Between 16 to 22 weeks, you will most likely begin to feel your baby’s movements in the womb. As the weeks pass, you may notice a particular movement that you are familiar with.

While you are resting in the evenings or before going to sleep at night, your child may move more. You may also notice that certain activities, such as taking a bath, relaxing on the sofa with your feet up, or eating and drinking, stimulate your baby to wiggle more.

By 26 weeks, the motions should be regular. Recognizing these movement patterns can be really helpful during your pregnancy. If a kid is having difficulties in the womb, he or she may likely move less than that to conserve energy. Detecting this and alerting your hospital as soon as possible can mean life or death and death.

If your baby’s movements have changed significantly, consult your doctor.

Do not wait until the next day to notify your midwife or maternity unit if you observe a change and reduction in the baby’s movements. If you believe your baby’s movements have changed, consult your doctor. It’s best to be cautious than sorry, so phone your maternity ward if you’re unsure. Trust your gut feelings.

If I report a difference in my baby’s movements, who will I contact?

Unless you’ve been given alternate phone numbers to call during the pregnancy, the best location to call is usually the hospital labour and delivery ward. The labour ward is provided not only for women who are in labour but also for situations that arise during the pregnancy. The ward ought to be open for 24 hours a day, and there should be a midwife on hand to talk to you about your symptoms and offer advice.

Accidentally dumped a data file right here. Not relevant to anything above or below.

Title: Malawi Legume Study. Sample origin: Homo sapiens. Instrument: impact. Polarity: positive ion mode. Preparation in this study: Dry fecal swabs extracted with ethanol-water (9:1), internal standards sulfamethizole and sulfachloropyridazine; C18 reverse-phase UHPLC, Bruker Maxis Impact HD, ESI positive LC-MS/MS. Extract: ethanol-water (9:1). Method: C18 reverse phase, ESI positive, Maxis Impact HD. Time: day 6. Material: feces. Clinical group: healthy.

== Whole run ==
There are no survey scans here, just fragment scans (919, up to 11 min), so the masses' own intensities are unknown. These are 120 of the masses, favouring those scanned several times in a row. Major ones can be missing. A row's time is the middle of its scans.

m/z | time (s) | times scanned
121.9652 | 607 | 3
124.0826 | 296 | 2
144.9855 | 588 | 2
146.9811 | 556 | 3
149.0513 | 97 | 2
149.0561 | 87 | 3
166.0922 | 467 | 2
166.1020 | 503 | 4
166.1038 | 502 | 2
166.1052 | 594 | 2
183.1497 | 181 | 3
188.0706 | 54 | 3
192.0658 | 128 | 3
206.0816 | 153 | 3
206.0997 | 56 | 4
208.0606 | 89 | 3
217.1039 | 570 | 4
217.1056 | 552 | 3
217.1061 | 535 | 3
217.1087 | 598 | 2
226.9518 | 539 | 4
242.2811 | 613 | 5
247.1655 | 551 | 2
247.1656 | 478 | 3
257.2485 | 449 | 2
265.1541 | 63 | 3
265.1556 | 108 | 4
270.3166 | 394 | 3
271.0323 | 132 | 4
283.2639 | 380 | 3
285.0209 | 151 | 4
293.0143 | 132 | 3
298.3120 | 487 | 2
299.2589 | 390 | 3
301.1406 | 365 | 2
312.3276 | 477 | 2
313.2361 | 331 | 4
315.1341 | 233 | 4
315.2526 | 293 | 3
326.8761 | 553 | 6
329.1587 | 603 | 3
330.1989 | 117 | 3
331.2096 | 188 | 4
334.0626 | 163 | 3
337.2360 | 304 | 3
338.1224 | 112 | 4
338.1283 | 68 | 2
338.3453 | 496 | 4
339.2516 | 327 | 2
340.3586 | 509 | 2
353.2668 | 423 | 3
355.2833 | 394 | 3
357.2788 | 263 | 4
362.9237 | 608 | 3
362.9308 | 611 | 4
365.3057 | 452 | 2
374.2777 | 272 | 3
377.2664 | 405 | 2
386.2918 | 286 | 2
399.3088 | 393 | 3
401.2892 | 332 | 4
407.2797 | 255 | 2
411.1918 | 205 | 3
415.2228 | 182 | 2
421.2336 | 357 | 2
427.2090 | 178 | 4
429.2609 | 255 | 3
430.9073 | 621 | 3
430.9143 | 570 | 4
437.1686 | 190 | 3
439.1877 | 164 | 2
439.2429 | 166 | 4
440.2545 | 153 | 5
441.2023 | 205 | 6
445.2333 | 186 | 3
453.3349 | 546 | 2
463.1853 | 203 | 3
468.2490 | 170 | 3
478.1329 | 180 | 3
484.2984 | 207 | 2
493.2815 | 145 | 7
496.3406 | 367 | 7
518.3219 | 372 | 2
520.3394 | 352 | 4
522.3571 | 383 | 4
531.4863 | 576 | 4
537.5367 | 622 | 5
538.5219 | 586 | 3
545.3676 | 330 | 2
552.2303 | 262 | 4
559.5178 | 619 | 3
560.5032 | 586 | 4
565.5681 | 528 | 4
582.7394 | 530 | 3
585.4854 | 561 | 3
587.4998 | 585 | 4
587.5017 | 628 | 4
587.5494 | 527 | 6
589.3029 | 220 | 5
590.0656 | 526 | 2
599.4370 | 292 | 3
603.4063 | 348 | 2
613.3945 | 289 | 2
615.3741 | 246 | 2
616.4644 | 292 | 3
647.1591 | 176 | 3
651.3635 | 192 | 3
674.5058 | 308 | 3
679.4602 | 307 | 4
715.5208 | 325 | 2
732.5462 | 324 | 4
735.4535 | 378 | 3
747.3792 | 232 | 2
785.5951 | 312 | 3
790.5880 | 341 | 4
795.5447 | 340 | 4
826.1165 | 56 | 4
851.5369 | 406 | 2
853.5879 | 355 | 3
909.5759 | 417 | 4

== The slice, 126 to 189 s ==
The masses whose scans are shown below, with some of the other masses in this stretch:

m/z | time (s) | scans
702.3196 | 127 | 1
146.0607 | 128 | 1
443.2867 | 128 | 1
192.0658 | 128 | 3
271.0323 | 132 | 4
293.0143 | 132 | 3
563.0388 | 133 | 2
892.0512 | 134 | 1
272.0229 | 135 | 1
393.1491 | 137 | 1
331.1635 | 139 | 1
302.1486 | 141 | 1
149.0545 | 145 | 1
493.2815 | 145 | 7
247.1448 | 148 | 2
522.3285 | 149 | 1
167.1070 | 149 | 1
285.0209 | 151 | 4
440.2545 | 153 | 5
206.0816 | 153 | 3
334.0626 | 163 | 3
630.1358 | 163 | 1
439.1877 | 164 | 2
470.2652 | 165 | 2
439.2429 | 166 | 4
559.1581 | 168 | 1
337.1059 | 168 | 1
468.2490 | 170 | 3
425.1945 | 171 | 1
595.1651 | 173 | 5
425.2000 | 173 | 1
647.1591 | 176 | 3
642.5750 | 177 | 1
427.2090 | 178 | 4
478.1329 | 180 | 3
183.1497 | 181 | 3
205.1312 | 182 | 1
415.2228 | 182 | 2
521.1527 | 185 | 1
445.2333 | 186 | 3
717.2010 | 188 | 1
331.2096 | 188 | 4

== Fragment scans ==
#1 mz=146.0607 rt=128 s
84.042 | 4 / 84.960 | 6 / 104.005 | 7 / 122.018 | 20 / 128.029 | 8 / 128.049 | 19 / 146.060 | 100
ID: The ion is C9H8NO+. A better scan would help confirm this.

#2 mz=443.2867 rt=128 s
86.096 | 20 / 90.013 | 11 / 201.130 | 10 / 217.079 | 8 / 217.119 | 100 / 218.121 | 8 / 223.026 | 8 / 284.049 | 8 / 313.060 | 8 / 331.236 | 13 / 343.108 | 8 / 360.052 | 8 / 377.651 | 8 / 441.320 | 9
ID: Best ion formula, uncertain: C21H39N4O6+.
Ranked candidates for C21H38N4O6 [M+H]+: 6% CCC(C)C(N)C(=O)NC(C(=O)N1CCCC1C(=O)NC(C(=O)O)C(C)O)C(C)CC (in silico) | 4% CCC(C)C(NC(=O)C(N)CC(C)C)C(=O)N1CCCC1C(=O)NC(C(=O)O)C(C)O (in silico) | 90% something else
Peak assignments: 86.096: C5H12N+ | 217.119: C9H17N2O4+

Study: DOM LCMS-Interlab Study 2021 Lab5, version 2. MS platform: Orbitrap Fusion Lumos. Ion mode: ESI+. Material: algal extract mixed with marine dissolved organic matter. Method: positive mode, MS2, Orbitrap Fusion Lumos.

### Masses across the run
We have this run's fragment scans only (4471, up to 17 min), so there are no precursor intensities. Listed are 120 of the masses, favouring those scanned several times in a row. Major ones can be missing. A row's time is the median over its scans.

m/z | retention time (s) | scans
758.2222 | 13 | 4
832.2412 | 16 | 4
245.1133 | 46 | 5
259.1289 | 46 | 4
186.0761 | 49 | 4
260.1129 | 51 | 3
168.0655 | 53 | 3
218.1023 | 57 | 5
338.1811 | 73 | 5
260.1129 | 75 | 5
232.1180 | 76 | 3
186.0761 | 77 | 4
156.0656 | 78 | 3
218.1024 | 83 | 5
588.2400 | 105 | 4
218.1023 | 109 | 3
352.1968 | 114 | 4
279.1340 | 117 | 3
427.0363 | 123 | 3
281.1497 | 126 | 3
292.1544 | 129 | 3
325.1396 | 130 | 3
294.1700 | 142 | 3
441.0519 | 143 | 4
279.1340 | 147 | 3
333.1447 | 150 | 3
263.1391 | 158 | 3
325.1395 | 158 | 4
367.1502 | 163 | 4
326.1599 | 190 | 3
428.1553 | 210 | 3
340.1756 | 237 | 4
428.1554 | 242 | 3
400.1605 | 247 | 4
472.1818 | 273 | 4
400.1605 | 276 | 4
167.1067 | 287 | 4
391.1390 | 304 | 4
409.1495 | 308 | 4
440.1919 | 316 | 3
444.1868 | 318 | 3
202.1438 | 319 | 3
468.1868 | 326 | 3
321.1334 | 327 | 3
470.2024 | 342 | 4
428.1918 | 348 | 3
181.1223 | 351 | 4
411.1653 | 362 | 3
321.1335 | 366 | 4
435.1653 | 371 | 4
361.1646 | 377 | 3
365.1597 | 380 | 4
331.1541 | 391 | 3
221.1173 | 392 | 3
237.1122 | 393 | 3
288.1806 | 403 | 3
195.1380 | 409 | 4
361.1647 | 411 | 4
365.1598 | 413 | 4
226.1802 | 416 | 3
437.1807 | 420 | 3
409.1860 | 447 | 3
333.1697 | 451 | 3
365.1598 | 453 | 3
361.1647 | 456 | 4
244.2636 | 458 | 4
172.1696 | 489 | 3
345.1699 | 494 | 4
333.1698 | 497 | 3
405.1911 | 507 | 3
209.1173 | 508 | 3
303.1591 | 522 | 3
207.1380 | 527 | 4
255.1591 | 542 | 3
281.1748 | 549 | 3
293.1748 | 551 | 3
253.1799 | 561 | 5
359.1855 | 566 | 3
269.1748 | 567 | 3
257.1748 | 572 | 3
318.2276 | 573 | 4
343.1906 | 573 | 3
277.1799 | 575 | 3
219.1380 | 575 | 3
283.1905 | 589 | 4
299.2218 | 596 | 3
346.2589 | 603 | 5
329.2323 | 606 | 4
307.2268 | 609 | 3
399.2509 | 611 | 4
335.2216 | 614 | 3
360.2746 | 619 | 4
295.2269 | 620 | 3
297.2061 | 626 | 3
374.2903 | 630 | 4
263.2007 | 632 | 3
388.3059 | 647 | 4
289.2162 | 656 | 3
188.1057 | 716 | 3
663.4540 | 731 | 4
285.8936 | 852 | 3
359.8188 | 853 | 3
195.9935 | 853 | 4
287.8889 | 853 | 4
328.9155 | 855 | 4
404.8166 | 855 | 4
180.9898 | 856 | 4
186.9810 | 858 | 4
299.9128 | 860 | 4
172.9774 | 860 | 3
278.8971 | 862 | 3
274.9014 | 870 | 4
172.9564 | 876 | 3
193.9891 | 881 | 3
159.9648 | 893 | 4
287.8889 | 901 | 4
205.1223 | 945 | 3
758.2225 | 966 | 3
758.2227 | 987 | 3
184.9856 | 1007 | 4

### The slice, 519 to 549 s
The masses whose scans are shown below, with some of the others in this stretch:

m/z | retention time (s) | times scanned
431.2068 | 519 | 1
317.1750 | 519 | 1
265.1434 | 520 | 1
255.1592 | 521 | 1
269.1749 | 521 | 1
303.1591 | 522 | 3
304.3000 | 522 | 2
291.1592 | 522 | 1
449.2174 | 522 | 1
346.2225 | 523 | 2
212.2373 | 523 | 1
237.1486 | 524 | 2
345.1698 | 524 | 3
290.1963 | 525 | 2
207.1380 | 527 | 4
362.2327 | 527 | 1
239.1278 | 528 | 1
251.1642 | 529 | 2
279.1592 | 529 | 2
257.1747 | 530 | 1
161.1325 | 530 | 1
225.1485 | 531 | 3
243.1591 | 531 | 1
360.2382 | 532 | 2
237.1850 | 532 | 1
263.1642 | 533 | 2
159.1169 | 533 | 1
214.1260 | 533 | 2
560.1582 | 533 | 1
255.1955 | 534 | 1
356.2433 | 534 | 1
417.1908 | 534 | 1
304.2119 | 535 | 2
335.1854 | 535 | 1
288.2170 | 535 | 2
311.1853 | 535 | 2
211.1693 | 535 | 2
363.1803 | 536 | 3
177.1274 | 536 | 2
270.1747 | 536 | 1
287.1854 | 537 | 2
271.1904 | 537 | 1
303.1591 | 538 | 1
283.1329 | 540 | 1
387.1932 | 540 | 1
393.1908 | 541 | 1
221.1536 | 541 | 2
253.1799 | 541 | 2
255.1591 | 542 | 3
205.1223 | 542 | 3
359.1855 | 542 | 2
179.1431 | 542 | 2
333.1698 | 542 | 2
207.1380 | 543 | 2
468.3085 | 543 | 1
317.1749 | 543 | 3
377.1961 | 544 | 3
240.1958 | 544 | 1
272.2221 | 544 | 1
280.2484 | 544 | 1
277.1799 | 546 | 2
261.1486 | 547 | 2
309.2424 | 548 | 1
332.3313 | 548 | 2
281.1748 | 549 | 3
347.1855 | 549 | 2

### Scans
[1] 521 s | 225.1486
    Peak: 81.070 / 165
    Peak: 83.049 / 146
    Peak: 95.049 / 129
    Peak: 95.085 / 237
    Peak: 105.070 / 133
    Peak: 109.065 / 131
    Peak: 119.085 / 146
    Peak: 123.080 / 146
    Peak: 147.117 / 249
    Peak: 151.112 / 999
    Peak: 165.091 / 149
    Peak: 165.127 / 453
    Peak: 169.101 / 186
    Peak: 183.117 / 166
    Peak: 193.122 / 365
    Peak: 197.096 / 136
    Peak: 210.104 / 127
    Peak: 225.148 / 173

What happens if I have to go to the hospital?

They will most likely assess your health & listen to the baby’s heartbeat after you arrive at the hospital. They may connect you to a heart monitor, which records the trace of the baby’s heartbeat so that any indicators of issues can be investigated. You might be handed a button to press every making you comment on the baby move, which will show up on the heartbeat printout.

It’s extremely usual to feel your baby moving a lot if you lie down, check the baby’s heartbeat, and relax. Don’t be embarrassed if this happens to you; midwives see it all the time. It is far preferable to have your health tested so that any prospective concerns can be identified. Click here to learn more about what will happen if you report decreased foetal movements.

Sleeping position inside the third trimester: It is recommended that you sleep on your side after you reach the third trimester. Sleeping on your back has been linked to an increased risk of miscarriage in studies. This advice includes napping throughout the day and sleeping at night. More information on safe sleeping postures during pregnancy can be found here.

In pregnancy, leaking fluid or vaginal discharge:

If you see any fluid leaking from your vaginal area throughout your pregnancy, call the hospital right away and schedule an appointment to be monitored. It could be an indication of womb infection or your waters breaking early.

Early in pregnancy, the waters break: